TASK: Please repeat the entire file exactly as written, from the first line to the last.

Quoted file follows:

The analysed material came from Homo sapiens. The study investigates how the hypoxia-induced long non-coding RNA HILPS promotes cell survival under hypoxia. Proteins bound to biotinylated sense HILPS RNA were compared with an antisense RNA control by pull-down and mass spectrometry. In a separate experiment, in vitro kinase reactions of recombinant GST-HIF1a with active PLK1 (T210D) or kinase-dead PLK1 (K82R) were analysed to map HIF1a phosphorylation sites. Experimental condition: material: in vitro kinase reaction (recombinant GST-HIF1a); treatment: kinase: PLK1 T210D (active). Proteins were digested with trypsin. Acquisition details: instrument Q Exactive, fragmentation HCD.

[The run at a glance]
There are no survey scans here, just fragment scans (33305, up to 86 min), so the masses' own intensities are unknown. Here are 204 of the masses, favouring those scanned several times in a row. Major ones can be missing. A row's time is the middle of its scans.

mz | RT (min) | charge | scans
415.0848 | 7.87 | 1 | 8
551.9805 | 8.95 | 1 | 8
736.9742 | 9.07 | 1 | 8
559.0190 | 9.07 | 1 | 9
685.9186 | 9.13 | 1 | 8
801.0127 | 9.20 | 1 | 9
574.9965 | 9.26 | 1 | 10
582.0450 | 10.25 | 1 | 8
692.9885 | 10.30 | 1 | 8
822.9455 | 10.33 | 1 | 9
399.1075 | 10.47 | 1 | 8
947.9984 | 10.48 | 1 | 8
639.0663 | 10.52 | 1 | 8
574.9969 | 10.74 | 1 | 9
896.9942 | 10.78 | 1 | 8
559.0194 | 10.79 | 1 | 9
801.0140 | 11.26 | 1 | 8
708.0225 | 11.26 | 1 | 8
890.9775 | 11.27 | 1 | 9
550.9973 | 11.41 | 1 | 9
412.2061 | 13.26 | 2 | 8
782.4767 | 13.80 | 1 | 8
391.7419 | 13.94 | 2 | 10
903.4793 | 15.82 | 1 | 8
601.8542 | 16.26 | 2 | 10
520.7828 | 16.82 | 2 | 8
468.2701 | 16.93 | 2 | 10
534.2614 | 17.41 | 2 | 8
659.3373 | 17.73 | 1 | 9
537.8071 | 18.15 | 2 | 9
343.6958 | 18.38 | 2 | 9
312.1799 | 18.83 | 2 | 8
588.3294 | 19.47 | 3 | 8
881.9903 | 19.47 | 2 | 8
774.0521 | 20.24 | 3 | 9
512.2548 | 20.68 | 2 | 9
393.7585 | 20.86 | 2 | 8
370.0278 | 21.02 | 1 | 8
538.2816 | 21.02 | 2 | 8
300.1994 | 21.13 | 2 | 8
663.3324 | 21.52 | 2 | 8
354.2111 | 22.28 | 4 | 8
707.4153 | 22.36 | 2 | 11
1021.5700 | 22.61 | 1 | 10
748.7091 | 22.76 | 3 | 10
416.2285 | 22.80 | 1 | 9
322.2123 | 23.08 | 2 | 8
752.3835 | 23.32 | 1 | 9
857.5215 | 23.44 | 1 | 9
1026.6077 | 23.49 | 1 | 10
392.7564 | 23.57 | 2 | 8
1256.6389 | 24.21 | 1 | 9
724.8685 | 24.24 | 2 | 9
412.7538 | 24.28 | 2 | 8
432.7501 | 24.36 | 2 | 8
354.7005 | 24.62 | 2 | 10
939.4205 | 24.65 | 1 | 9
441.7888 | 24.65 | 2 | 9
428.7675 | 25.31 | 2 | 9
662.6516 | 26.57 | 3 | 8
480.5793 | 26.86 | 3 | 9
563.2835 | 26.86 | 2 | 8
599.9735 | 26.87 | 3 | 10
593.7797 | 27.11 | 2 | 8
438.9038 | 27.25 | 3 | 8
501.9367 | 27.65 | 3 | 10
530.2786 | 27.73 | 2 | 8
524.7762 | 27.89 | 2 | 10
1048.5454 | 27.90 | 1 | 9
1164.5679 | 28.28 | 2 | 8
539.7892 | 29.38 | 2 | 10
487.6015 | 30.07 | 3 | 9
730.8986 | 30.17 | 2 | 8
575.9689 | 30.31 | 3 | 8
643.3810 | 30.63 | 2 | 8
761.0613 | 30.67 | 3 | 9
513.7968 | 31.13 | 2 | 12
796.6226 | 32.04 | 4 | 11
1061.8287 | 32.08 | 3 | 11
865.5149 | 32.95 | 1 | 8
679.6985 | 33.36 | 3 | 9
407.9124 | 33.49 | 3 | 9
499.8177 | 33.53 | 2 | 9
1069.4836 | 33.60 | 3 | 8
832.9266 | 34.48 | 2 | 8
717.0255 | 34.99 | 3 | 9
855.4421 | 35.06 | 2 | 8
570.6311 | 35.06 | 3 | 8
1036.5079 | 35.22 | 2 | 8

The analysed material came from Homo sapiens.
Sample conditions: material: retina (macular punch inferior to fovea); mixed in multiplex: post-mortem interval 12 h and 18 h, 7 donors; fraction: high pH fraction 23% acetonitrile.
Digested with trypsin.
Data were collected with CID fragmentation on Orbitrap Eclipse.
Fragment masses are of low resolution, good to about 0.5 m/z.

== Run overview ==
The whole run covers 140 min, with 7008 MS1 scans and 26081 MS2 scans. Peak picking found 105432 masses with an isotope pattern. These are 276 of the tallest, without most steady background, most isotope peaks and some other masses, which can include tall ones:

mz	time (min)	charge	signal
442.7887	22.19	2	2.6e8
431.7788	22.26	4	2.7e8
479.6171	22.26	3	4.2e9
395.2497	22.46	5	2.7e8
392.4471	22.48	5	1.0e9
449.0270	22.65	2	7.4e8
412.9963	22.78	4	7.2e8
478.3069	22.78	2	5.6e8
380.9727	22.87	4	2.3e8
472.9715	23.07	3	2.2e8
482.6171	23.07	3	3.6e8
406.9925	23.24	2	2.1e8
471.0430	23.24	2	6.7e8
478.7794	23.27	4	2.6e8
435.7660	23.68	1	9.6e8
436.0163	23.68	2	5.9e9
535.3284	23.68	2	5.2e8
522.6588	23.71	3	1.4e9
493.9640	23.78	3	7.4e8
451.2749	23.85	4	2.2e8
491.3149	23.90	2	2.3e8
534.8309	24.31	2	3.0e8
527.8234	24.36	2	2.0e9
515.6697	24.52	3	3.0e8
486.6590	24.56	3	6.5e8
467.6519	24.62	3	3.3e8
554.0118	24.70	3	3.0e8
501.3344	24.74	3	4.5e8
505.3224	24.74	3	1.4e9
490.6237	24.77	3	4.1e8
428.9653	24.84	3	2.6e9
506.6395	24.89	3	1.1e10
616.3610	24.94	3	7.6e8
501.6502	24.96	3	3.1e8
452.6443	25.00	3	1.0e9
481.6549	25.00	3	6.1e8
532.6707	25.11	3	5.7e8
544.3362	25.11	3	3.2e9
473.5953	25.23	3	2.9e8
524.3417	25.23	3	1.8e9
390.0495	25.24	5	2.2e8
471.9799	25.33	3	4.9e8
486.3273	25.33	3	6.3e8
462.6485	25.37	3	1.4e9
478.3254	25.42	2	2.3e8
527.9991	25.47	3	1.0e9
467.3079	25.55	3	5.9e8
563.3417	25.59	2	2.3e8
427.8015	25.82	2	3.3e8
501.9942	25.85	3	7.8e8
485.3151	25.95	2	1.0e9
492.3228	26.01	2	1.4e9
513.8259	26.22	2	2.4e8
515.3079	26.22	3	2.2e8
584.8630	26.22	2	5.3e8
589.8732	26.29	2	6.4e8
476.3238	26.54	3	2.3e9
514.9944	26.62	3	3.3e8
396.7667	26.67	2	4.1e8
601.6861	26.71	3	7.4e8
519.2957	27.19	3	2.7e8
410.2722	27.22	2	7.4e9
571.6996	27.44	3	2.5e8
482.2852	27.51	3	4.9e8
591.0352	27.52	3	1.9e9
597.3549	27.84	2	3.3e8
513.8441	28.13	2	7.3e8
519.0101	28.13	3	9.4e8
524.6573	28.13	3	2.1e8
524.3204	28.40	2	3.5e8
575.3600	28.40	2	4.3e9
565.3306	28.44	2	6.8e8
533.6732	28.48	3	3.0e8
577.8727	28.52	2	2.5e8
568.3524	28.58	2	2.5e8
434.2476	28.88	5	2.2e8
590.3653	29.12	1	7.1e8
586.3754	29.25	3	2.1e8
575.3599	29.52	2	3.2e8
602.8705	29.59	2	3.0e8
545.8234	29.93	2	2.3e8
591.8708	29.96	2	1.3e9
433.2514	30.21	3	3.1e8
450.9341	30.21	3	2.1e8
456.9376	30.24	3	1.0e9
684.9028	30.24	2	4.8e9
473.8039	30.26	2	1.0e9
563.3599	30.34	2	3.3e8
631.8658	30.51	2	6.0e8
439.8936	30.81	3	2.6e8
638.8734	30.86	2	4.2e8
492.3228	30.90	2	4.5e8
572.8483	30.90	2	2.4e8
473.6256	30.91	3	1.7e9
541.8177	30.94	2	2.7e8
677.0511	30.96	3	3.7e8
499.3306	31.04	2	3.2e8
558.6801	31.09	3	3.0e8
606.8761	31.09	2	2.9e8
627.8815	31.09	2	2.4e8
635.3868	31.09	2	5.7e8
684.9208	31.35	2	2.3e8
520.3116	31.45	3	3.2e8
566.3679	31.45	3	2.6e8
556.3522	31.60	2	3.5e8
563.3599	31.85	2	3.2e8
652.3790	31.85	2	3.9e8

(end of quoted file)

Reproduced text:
The analysed material came from Homo sapiens. The study investigates how the hypoxia-induced long non-coding RNA HILPS promotes cell survival under hypoxia. Proteins bound to biotinylated sense HILPS RNA were compared with an antisense RNA control by pull-down and mass spectrometry. In a separate experiment, in vitro kinase reactions of recombinant GST-HIF1a with active PLK1 (T210D) or kinase-dead PLK1 (K82R) were analysed to map HIF1a phosphorylation sites. Experimental condition: material: in vitro kinase reaction (recombinant GST-HIF1a); treatment: kinase: PLK1 T210D (active). Proteins were digested with trypsin. Acquisition details: instrument Q Exactive, fragmentation HCD.

[The run at a glance]
There are no survey scans here, just fragment scans (33305, up to 86 min), so the masses' own intensities are unknown. Here are 204 of the masses, favouring those scanned several times in a row. Major ones can be missing. A row's time is the middle of its scans.

mz | RT (min) | charge | scans
415.0848 | 7.87 | 1 | 8
551.9805 | 8.95 | 1 | 8
736.9742 | 9.07 | 1 | 8
559.0190 | 9.07 | 1 | 9
685.9186 | 9.13 | 1 | 8
801.0127 | 9.20 | 1 | 9
574.9965 | 9.26 | 1 | 10
582.0450 | 10.25 | 1 | 8
692.9885 | 10.30 | 1 | 8
822.9455 | 10.33 | 1 | 9
399.1075 | 10.47 | 1 | 8
947.9984 | 10.48 | 1 | 8
639.0663 | 10.52 | 1 | 8
574.9969 | 10.74 | 1 | 9
896.9942 | 10.78 | 1 | 8
559.0194 | 10.79 | 1 | 9
801.0140 | 11.26 | 1 | 8
708.0225 | 11.26 | 1 | 8
890.9775 | 11.27 | 1 | 9
550.9973 | 11.41 | 1 | 9
412.2061 | 13.26 | 2 | 8
782.4767 | 13.80 | 1 | 8
391.7419 | 13.94 | 2 | 10
903.4793 | 15.82 | 1 | 8
601.8542 | 16.26 | 2 | 10
520.7828 | 16.82 | 2 | 8
468.2701 | 16.93 | 2 | 10
534.2614 | 17.41 | 2 | 8
659.3373 | 17.73 | 1 | 9
537.8071 | 18.15 | 2 | 9
343.6958 | 18.38 | 2 | 9
312.1799 | 18.83 | 2 | 8
588.3294 | 19.47 | 3 | 8
881.9903 | 19.47 | 2 | 8
774.0521 | 20.24 | 3 | 9
512.2548 | 20.68 | 2 | 9
393.7585 | 20.86 | 2 | 8
370.0278 | 21.02 | 1 | 8
538.2816 | 21.02 | 2 | 8
300.1994 | 21.13 | 2 | 8
663.3324 | 21.52 | 2 | 8
354.2111 | 22.28 | 4 | 8
707.4153 | 22.36 | 2 | 11
1021.5700 | 22.61 | 1 | 10
748.7091 | 22.76 | 3 | 10
416.2285 | 22.80 | 1 | 9
322.2123 | 23.08 | 2 | 8
752.3835 | 23.32 | 1 | 9
857.5215 | 23.44 | 1 | 9
1026.6077 | 23.49 | 1 | 10
392.7564 | 23.57 | 2 | 8
1256.6389 | 24.21 | 1 | 9
724.8685 | 24.24 | 2 | 9
412.7538 | 24.28 | 2 | 8
432.7501 | 24.36 | 2 | 8
354.7005 | 24.62 | 2 | 10
939.4205 | 24.65 | 1 | 9
441.7888 | 24.65 | 2 | 9
428.7675 | 25.31 | 2 | 9
662.6516 | 26.57 | 3 | 8
480.5793 | 26.86 | 3 | 9
563.2835 | 26.86 | 2 | 8
599.9735 | 26.87 | 3 | 10
593.7797 | 27.11 | 2 | 8
438.9038 | 27.25 | 3 | 8
501.9367 | 27.65 | 3 | 10
530.2786 | 27.73 | 2 | 8
524.7762 | 27.89 | 2 | 10
1048.5454 | 27.90 | 1 | 9
1164.5679 | 28.28 | 2 | 8
539.7892 | 29.38 | 2 | 10
487.6015 | 30.07 | 3 | 9
730.8986 | 30.17 | 2 | 8
575.9689 | 30.31 | 3 | 8
643.3810 | 30.63 | 2 | 8
761.0613 | 30.67 | 3 | 9
513.7968 | 31.13 | 2 | 12
796.6226 | 32.04 | 4 | 11
1061.8287 | 32.08 | 3 | 11
865.5149 | 32.95 | 1 | 8
679.6985 | 33.36 | 3 | 9
407.9124 | 33.49 | 3 | 9
499.8177 | 33.53 | 2 | 9
1069.4836 | 33.60 | 3 | 8
832.9266 | 34.48 | 2 | 8
717.0255 | 34.99 | 3 | 9
855.4421 | 35.06 | 2 | 8
570.6311 | 35.06 | 3 | 8
1036.5079 | 35.22 | 2 | 8

The analysed material came from Homo sapiens.
Sample conditions: material: retina (macular punch inferior to fovea); mixed in multiplex: post-mortem interval 12 h and 18 h, 7 donors; fraction: high pH fraction 23% acetonitrile.
Digested with trypsin.
Data were collected with CID fragmentation on Orbitrap Eclipse.
Fragment masses are of low resolution, good to about 0.5 m/z.

== Run overview ==
The whole run covers 140 min, with 7008 MS1 scans and 26081 MS2 scans. Peak picking found 105432 masses with an isotope pattern. These are 276 of the tallest, without most steady background, most isotope peaks and some other masses, which can include tall ones:

mz	time (min)	charge	signal
442.7887	22.19	2	2.6e8
431.7788	22.26	4	2.7e8
479.6171	22.26	3	4.2e9
395.2497	22.46	5	2.7e8
392.4471	22.48	5	1.0e9
449.0270	22.65	2	7.4e8
412.9963	22.78	4	7.2e8
478.3069	22.78	2	5.6e8
380.9727	22.87	4	2.3e8
472.9715	23.07	3	2.2e8
482.6171	23.07	3	3.6e8
406.9925	23.24	2	2.1e8
471.0430	23.24	2	6.7e8
478.7794	23.27	4	2.6e8
435.7660	23.68	1	9.6e8
436.0163	23.68	2	5.9e9
535.3284	23.68	2	5.2e8
522.6588	23.71	3	1.4e9
493.9640	23.78	3	7.4e8
451.2749	23.85	4	2.2e8
491.3149	23.90	2	2.3e8
534.8309	24.31	2	3.0e8
527.8234	24.36	2	2.0e9
515.6697	24.52	3	3.0e8
486.6590	24.56	3	6.5e8
467.6519	24.62	3	3.3e8
554.0118	24.70	3	3.0e8
501.3344	24.74	3	4.5e8
505.3224	24.74	3	1.4e9
490.6237	24.77	3	4.1e8
428.9653	24.84	3	2.6e9
506.6395	24.89	3	1.1e10
616.3610	24.94	3	7.6e8
501.6502	24.96	3	3.1e8
452.6443	25.00	3	1.0e9
481.6549	25.00	3	6.1e8
532.6707	25.11	3	5.7e8
544.3362	25.11	3	3.2e9
473.5953	25.23	3	2.9e8
524.3417	25.23	3	1.8e9
390.0495	25.24	5	2.2e8
471.9799	25.33	3	4.9e8
486.3273	25.33	3	6.3e8
462.6485	25.37	3	1.4e9
478.3254	25.42	2	2.3e8
527.9991	25.47	3	1.0e9
467.3079	25.55	3	5.9e8
563.3417	25.59	2	2.3e8
427.8015	25.82	2	3.3e8
501.9942	25.85	3	7.8e8
485.3151	25.95	2	1.0e9
492.3228	26.01	2	1.4e9
513.8259	26.22	2	2.4e8
515.3079	26.22	3	2.2e8
584.8630	26.22	2	5.3e8
589.8732	26.29	2	6.4e8
476.3238	26.54	3	2.3e9
514.9944	26.62	3	3.3e8
396.7667	26.67	2	4.1e8
601.6861	26.71	3	7.4e8
519.2957	27.19	3	2.7e8
410.2722	27.22	2	7.4e9
571.6996	27.44	3	2.5e8
482.2852	27.51	3	4.9e8
591.0352	27.52	3	1.9e9
597.3549	27.84	2	3.3e8
513.8441	28.13	2	7.3e8
519.0101	28.13	3	9.4e8
524.6573	28.13	3	2.1e8
524.3204	28.40	2	3.5e8
575.3600	28.40	2	4.3e9
565.3306	28.44	2	6.8e8
533.6732	28.48	3	3.0e8
577.8727	28.52	2	2.5e8
568.3524	28.58	2	2.5e8
434.2476	28.88	5	2.2e8
590.3653	29.12	1	7.1e8
586.3754	29.25	3	2.1e8
575.3599	29.52	2	3.2e8
602.8705	29.59	2	3.0e8
545.8234	29.93	2	2.3e8
591.8708	29.96	2	1.3e9
433.2514	30.21	3	3.1e8
450.9341	30.21	3	2.1e8
456.9376	30.24	3	1.0e9
684.9028	30.24	2	4.8e9
473.8039	30.26	2	1.0e9
563.3599	30.34	2	3.3e8
631.8658	30.51	2	6.0e8
439.8936	30.81	3	2.6e8
638.8734	30.86	2	4.2e8
492.3228	30.90	2	4.5e8
572.8483	30.90	2	2.4e8
473.6256	30.91	3	1.7e9
541.8177	30.94	2	2.7e8
677.0511	30.96	3	3.7e8
499.3306	31.04	2	3.2e8
558.6801	31.09	3	3.0e8
606.8761	31.09	2	2.9e8
627.8815	31.09	2	2.4e8
635.3868	31.09	2	5.7e8
684.9208	31.35	2	2.3e8
520.3116	31.45	3	3.2e8
566.3679	31.45	3	2.6e8
556.3522	31.60	2	3.5e8
563.3599	31.85	2	3.2e8
652.3790	31.85	2	3.9e8